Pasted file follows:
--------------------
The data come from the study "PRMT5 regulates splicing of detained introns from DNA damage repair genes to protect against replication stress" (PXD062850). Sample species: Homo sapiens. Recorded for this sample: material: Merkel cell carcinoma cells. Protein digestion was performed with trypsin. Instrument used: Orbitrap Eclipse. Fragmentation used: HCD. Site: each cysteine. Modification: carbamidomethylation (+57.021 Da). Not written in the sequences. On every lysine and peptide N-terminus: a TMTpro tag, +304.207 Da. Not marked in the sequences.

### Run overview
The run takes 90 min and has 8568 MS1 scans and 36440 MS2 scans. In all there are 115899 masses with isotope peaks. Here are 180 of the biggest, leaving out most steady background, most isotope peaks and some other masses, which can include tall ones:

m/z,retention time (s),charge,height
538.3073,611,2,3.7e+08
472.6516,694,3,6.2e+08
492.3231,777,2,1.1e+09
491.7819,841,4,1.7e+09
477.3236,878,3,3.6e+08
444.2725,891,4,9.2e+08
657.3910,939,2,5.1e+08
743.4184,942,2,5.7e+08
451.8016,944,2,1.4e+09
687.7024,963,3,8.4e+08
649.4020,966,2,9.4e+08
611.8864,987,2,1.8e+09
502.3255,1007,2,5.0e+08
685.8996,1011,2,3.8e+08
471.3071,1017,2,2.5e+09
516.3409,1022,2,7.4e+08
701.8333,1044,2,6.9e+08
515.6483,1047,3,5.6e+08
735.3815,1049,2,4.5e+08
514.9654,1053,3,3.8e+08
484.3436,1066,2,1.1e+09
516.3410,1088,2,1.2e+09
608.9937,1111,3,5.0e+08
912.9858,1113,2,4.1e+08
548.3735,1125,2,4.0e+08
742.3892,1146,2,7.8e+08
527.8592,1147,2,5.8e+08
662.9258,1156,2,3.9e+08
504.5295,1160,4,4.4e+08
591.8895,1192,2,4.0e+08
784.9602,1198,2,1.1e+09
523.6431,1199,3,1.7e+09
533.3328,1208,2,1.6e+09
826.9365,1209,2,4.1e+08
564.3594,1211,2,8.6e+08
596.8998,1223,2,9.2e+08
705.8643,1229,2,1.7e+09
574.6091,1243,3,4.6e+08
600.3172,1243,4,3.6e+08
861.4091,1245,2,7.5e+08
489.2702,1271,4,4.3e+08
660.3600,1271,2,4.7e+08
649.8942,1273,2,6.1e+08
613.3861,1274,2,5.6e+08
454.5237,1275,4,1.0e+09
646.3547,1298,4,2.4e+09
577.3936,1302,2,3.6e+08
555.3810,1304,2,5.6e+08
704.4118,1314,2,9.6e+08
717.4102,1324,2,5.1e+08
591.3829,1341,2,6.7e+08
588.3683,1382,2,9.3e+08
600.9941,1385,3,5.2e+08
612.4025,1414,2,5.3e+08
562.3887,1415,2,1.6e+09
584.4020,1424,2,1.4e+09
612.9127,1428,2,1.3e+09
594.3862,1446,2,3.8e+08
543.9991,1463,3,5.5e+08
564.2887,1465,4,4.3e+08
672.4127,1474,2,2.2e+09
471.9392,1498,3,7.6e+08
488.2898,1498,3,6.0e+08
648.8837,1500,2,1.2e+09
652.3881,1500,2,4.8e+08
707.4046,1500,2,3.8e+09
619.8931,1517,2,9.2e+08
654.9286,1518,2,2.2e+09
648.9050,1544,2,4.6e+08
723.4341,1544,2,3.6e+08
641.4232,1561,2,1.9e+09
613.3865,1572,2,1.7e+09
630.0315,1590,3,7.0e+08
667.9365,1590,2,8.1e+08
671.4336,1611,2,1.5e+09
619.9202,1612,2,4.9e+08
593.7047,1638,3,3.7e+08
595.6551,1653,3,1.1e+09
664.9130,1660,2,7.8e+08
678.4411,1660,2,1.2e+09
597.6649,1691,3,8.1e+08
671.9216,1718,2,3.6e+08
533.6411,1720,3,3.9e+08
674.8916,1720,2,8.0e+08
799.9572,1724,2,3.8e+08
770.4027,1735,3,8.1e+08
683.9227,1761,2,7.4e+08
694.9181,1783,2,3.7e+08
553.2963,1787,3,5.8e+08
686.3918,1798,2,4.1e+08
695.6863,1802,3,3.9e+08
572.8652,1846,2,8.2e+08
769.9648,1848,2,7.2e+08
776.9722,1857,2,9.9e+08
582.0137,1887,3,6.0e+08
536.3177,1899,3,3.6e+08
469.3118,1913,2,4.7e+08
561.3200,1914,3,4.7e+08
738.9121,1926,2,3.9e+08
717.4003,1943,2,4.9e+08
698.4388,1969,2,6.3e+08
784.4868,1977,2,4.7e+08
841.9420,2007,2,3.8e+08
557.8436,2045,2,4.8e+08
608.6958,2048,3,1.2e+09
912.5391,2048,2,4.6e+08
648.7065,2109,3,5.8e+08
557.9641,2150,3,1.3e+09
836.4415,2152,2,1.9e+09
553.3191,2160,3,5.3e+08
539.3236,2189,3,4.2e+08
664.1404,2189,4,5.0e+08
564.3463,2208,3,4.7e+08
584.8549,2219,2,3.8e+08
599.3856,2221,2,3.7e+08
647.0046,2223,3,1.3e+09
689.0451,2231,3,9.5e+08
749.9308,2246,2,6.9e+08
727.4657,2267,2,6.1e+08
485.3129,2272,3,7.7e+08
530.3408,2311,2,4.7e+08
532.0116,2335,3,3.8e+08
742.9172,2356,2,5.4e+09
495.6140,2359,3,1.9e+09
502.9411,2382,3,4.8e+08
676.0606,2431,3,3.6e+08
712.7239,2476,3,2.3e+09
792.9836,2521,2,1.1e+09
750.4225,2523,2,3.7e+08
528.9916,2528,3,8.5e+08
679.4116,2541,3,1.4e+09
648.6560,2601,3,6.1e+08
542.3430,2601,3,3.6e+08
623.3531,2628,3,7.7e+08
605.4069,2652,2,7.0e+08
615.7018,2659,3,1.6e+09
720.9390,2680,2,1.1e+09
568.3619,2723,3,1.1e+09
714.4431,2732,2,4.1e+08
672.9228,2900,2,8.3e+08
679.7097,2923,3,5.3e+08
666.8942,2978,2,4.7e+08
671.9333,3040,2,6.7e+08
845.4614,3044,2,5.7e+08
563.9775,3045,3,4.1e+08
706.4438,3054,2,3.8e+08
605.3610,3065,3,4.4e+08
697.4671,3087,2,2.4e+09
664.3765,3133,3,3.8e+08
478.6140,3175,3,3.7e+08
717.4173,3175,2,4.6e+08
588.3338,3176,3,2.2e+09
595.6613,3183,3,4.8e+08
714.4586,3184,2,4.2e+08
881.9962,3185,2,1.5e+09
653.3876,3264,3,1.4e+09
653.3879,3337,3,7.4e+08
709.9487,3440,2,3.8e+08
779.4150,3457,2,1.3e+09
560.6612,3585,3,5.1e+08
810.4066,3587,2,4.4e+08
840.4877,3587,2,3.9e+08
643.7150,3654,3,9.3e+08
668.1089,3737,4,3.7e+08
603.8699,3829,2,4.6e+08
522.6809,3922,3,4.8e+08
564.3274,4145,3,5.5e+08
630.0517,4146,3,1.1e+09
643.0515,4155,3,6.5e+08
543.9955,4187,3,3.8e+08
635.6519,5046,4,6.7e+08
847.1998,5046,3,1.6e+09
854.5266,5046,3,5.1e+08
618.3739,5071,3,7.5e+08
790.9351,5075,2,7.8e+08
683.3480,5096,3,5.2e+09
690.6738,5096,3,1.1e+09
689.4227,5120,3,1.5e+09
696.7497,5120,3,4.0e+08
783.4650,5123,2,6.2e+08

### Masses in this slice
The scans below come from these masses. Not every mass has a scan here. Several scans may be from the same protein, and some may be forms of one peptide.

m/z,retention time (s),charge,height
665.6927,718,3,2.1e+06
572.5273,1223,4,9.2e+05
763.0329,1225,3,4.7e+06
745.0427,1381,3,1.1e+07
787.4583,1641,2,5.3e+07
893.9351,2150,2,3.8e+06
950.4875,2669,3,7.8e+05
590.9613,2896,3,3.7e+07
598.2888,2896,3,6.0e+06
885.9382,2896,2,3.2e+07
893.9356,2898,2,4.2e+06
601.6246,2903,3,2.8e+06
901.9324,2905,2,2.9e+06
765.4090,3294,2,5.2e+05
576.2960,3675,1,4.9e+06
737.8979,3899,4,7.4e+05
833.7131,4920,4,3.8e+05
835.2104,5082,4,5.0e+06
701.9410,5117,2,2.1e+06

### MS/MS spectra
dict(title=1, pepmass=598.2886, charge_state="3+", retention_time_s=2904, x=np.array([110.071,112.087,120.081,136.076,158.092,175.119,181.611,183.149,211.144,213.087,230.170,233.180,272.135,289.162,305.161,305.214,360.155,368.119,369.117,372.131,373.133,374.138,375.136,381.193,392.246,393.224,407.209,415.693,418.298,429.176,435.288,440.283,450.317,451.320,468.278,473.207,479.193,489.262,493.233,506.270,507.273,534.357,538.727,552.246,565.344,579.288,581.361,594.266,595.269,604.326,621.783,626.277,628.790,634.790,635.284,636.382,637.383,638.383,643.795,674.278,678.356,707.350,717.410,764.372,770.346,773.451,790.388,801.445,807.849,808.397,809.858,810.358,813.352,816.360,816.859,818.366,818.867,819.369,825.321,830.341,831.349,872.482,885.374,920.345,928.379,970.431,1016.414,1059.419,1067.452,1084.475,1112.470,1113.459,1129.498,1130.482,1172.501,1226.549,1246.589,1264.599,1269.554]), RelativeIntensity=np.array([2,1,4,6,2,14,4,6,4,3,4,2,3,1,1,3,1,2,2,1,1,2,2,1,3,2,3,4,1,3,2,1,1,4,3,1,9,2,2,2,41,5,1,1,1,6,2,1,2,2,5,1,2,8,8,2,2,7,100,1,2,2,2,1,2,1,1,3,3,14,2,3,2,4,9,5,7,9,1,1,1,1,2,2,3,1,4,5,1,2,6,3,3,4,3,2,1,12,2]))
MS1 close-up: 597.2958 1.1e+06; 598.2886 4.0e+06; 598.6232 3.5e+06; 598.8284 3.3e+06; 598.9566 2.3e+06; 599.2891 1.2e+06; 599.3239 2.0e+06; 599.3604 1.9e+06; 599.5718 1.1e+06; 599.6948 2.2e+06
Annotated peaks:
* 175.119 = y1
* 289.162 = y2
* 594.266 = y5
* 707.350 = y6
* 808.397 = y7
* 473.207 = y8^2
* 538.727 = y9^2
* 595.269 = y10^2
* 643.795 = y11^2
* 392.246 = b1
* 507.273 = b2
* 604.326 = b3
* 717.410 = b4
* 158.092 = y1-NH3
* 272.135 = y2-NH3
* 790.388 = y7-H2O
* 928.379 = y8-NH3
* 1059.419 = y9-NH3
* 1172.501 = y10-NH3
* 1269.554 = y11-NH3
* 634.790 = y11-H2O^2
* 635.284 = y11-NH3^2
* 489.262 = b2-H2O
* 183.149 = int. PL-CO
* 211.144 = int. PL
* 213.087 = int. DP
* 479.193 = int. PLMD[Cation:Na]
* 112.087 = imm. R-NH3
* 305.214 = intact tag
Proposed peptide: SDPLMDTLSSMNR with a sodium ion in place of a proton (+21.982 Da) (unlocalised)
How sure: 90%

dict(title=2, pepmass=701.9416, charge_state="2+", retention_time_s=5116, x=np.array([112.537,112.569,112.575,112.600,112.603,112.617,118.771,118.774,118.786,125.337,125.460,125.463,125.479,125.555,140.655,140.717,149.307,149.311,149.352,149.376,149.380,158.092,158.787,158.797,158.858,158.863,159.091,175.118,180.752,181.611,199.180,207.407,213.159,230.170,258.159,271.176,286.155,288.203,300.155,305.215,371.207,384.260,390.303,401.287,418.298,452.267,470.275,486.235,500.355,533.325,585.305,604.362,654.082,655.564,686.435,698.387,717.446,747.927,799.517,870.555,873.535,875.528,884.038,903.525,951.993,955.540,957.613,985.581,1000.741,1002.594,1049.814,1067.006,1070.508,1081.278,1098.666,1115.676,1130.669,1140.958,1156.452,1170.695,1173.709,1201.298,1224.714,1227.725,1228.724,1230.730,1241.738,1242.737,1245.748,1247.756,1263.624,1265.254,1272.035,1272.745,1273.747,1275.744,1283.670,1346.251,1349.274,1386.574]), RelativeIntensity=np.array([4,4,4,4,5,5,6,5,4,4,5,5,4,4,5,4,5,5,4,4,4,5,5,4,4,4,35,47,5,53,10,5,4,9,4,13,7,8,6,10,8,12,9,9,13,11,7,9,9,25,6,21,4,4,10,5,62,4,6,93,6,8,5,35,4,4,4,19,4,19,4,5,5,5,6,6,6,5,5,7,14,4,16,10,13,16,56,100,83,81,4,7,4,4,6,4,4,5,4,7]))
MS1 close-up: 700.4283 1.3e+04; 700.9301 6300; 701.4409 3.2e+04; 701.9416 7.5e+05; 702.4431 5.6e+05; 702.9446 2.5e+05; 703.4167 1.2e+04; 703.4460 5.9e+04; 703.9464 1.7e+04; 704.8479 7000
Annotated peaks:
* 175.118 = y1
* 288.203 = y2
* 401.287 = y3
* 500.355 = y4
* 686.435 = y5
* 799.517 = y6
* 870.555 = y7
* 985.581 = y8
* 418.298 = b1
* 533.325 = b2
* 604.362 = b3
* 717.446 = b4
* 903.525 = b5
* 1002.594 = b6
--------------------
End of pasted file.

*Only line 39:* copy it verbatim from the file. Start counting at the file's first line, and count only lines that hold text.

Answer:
564.3594,1211,2,8.6e+08